Himalayan Frontier

Nepal: Political Rivalries Stymieing Constitution-making

13 Feb, 2015    ·   4835

Pramod Jaiswal explains the conundrums in Nepal's constitution-making process 

Pramod Jaiswal
Pramod Jaiswal
Senior Fellow, China Research Programme (CRP)
After the ruling alliance of the Nepali Congress (NC) and the Communist Party of Nepal-Unified Marxist Leninist (CPN-UML) wanted to draft the constitution with two-thirds majority, the opposition of Maoists and Madhesi parties boycotted all the Constituent Assembly (CA) proceedings. The ruling alliance and the Maoists were party to the Comprehensive Peace Agreement almost a decade ago but are now not even in talking terms. Though they had fought ‘war’ against each other in the past, they had never stopped talking to each other. However, Nepal’s Prime Minister Sushil Koirala has sent a formal letter asking them to return to the CA.

Nepal’s political parties could not deliver the draft of the constitution on their self-imposed 22 January 2015 deadline as they were stuck on issues such as federalism, like the previous CA.

Differences on Federalism 
In Nepal, federalism is a subject of most contentious and polarised debate that is approached through various perspectives, such as: change (pro-identity based federalism) vs. status quo forces (federalism on the basis of viability); pluralist vs. mono-culturalist; historically marginalised communities vs. upper caste hill dominance; and political de-centralisation vs. administrative de-centralisation.

By and large, the new political forces that emerged in Nepal after the promulgation of the 1990 constitution – such as the Maoists and the various political parties that arose from social movements of Madhesis, Janjatis etc. – associate themselves with the former, while traditional parties such as the NC and CPN-UML associate themselves with latter categories.

The newly-emerged political parties would like to prioritise identity recognition in the federal scheme, so that marginalised social groups can enjoy a degree of demographic dominance in the units. In Madhes, they demand two provinces in the Tarai, carved out on an east west horizontal axis. This will give political empowerment to Madhesis in the eastern plains and Thaurs in the western plains.

On the contrary, the NC and the UML want to create a federal scheme that prioritises administrative viability. It will give demographic dominance to hill Hindu upper castes who have exercised power for long. In Madhes, they also want to carve out provinces on a north-south vertical axis that connects the hills and the Tarai. Differences also exist in regard to boundary-demarcation of districts in the Tarai. The NC and the UML want it integrated in the hills while Madhesi wants to retain it in the plains.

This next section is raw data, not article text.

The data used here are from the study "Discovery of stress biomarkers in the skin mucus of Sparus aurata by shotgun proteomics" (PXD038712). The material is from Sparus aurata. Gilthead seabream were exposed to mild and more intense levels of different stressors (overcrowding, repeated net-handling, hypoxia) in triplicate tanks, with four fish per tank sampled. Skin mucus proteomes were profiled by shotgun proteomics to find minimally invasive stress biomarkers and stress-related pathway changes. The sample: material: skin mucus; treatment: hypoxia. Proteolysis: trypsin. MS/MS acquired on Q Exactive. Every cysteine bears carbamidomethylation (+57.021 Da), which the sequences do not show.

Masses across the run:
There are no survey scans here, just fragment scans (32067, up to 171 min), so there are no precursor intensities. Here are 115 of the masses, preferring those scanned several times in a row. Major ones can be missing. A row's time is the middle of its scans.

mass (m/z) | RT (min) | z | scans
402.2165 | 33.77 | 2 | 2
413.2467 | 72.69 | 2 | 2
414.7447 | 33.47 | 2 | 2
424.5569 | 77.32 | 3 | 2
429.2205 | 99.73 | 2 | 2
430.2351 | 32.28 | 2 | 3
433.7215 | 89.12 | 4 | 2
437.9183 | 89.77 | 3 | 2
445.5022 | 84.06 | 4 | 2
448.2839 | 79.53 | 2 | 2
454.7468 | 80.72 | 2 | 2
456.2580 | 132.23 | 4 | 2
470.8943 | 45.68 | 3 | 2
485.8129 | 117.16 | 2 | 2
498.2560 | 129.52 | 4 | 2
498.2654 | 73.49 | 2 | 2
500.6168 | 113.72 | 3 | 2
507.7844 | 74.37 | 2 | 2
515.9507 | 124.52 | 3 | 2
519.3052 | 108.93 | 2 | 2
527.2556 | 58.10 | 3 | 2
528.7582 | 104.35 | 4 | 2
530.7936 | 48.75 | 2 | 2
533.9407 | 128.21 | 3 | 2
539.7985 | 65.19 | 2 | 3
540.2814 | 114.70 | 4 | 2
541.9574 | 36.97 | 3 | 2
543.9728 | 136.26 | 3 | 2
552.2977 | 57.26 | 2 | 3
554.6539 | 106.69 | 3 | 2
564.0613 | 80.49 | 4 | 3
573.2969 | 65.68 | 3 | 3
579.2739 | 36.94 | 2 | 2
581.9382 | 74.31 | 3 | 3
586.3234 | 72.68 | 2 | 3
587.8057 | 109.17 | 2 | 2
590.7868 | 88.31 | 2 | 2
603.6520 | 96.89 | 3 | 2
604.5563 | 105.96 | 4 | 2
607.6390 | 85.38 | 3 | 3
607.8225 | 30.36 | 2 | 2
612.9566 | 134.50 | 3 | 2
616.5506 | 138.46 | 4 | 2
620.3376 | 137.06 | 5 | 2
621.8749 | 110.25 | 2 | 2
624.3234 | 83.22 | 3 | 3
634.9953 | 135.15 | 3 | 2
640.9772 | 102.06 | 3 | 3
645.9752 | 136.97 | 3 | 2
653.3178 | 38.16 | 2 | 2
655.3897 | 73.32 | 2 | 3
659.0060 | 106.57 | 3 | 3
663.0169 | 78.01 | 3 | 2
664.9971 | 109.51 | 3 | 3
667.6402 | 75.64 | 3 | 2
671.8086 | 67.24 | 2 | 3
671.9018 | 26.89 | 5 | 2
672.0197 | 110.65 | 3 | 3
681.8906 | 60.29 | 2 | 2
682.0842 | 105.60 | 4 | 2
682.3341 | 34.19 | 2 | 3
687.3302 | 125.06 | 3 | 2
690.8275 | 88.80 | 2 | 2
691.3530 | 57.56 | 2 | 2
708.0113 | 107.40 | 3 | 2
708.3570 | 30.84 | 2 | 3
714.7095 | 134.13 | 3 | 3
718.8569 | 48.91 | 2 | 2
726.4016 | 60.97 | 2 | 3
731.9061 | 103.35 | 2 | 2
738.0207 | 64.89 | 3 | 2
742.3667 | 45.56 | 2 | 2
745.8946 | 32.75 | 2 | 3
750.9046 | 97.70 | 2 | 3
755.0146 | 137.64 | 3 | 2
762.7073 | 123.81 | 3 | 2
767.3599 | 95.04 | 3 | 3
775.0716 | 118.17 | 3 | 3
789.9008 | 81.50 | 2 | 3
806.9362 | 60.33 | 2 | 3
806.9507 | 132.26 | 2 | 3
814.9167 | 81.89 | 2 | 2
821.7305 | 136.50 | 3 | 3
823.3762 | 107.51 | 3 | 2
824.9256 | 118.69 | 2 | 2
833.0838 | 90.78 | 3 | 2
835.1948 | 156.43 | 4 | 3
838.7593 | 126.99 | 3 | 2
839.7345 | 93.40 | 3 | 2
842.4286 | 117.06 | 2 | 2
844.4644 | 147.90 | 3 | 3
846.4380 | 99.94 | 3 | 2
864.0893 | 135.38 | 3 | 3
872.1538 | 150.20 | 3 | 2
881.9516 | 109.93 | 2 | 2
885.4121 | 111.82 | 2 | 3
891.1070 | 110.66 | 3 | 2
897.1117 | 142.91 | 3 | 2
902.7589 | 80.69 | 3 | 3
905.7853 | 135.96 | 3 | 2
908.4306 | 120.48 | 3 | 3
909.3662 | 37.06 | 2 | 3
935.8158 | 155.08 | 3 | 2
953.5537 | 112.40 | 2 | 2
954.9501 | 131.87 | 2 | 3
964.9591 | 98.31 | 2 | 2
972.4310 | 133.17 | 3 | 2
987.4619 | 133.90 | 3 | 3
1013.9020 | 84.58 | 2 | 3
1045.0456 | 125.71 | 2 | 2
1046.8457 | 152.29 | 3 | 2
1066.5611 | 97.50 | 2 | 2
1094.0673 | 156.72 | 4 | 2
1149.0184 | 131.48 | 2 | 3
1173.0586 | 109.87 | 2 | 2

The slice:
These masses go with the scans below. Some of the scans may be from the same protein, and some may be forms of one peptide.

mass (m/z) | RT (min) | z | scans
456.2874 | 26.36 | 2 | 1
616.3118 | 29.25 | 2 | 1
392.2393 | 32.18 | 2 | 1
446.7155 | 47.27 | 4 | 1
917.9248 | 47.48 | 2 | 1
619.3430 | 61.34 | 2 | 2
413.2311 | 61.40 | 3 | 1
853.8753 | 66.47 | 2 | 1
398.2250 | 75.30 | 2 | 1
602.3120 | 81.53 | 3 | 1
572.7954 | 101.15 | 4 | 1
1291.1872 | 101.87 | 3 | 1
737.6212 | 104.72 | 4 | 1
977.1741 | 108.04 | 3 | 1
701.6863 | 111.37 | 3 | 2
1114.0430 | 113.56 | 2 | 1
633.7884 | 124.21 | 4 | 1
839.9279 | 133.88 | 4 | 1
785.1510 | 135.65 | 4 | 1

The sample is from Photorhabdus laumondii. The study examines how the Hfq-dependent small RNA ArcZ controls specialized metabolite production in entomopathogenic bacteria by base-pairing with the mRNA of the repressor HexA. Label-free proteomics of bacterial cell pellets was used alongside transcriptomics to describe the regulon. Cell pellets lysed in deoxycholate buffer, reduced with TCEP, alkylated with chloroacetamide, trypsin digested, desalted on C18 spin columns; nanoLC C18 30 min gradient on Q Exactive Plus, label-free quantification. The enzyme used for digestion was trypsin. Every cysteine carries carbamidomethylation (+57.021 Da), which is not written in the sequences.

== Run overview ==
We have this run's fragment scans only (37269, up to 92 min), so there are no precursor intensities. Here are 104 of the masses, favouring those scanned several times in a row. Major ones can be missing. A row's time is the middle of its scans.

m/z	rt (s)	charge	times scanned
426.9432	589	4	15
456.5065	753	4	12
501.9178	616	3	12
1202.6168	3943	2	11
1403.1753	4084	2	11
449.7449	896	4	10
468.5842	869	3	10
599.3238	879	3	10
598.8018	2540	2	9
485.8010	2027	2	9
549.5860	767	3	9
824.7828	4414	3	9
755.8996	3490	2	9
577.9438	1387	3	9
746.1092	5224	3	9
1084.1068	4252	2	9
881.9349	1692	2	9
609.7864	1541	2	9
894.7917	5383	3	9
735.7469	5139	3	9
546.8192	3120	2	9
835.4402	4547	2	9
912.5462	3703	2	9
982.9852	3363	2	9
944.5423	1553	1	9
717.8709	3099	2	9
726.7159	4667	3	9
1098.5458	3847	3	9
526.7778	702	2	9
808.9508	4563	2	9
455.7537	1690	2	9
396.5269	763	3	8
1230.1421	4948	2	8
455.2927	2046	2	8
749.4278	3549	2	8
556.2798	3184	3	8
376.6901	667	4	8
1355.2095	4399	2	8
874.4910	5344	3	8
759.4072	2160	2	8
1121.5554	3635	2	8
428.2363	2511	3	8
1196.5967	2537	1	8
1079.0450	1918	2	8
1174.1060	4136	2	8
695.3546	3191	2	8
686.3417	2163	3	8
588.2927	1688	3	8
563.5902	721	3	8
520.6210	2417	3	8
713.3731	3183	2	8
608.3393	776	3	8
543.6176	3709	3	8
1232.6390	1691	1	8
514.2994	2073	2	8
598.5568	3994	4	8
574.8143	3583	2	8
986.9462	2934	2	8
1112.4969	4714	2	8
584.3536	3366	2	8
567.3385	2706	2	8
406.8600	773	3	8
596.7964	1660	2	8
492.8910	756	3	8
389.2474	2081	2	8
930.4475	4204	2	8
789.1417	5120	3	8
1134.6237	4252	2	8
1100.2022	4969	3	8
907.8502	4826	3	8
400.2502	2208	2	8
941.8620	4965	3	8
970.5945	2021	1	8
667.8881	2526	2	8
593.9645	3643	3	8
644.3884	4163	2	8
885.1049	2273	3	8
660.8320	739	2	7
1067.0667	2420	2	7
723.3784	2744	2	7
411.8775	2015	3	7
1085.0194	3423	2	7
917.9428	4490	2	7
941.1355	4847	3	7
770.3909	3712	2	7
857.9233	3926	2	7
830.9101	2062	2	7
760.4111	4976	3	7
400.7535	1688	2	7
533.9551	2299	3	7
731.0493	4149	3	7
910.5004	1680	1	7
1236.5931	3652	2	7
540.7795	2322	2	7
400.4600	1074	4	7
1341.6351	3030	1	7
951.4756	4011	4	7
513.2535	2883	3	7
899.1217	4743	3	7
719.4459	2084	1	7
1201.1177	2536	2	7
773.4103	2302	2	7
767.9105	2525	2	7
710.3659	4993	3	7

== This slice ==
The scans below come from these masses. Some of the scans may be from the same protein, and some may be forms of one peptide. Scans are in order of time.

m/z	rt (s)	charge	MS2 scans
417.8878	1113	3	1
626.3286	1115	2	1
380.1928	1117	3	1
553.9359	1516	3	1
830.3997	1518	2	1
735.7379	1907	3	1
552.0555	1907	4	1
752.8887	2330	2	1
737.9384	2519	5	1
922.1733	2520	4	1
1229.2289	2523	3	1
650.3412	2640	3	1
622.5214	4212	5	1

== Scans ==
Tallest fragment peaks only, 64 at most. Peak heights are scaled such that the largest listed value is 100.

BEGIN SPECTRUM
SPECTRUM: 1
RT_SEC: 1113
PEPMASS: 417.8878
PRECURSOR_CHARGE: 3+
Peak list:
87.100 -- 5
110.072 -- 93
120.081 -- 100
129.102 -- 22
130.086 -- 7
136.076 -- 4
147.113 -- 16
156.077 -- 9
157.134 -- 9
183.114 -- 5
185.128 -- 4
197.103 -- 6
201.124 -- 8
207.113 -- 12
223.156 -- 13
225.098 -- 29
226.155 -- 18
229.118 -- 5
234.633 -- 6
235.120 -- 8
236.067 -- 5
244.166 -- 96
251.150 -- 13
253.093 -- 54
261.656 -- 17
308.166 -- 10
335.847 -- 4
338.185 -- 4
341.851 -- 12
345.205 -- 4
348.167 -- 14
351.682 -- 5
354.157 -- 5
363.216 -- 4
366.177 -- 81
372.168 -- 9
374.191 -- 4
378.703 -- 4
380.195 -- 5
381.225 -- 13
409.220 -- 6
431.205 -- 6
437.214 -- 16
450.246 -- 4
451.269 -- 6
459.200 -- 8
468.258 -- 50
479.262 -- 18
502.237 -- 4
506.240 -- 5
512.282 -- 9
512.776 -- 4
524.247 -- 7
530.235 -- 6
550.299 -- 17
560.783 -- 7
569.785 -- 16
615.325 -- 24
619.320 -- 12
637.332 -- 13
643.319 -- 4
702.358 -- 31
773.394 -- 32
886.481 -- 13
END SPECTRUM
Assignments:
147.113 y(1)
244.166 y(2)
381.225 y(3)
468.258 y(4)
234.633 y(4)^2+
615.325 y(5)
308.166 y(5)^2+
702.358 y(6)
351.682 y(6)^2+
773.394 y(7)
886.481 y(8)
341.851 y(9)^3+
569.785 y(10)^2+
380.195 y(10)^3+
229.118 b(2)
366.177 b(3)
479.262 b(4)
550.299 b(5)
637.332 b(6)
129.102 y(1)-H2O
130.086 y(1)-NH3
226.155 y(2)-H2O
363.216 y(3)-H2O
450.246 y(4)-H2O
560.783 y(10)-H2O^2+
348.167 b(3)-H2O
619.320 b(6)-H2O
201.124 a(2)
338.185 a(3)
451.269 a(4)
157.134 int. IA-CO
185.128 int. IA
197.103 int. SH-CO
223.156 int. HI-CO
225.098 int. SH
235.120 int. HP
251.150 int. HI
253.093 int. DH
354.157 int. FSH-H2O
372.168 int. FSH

In order to get the constitution passed through their model of federalism with six federal provinces, the NC and the UML are prepared to use their two-third majority in the CA. The Maoists and the Madhesis demand that the constitution should reflect the spirit of the Comprehensive Peace Agreement and the aspirations of the Madhes movement rather than their number in the CA. Subhas Nemwang, Chairman, CA, acquiesced with the NC and the UML and initiated the process. The Maoists and the Madhesi parties boycotted the CA and announced an agitation.

Emergence of KP Oli
At present, K P Oli, Chairman, CPN-UML, has emerged as a powerful leader and he is solely responsible for the souring relationship between the ruling alliance and the opposition. His statements have polarised the Nepali society like never before while Prime Minister Sushil Koirala has no authority over the situation.

Oli, who was once an armed revolutionary, inspired by the Indian Naxalbari movement in the late 1960s, left the path of violence and joined a mainstream party. He has strongly stood against the Maoists and their ideas of federalism and republic. Additionally, he was not pleased with the peace process aimed at mainstreaming the Maoists.

Political analysts such as Prashant Jha state that Oli played a key role in mobilising non-Maoist forces to come together against the then Maoist PM Prachanda’s efforts to topple the army chief in 2009. He explains that one of Oli’s closest confidantes, Bidya Bhandari, was viscerally opposed to respectful integration of former Maoist combatants into the Nepal Army. Oli also believed that the first CA, where the Maoists had a majority, was not the best platform to promulgate a constitution and actively worked to subvert it. Experts believe that Oli’s strong hardline position is to weaken Maoists in the hills and the NC in the plains – to help UML to emerge as the single largest party in the next election.

Option for India
India, being a major stake holder of Nepal’s peace process should use its leverage, invest political capital in creating pressure on the ruling alliance and the opposition to return to the table and work out a consensus. Modi, during 2014 Nepal visit, reiterated that the constitution must be a product of consensus among all major political forces; it must not be a product of a numbers game for that will invite problems. He remarked that while a constitution is being drafted, it must be done in a manner that gives a sense of ownership to the Maoists, the Madhesis, and the pahadis. The constitution is the document of compromise and the debate to make Nepal inclusive must ensure the aspiration of historically marginalised peoples towards making all citizens equal, and simultaneously not making them unequal via federalism.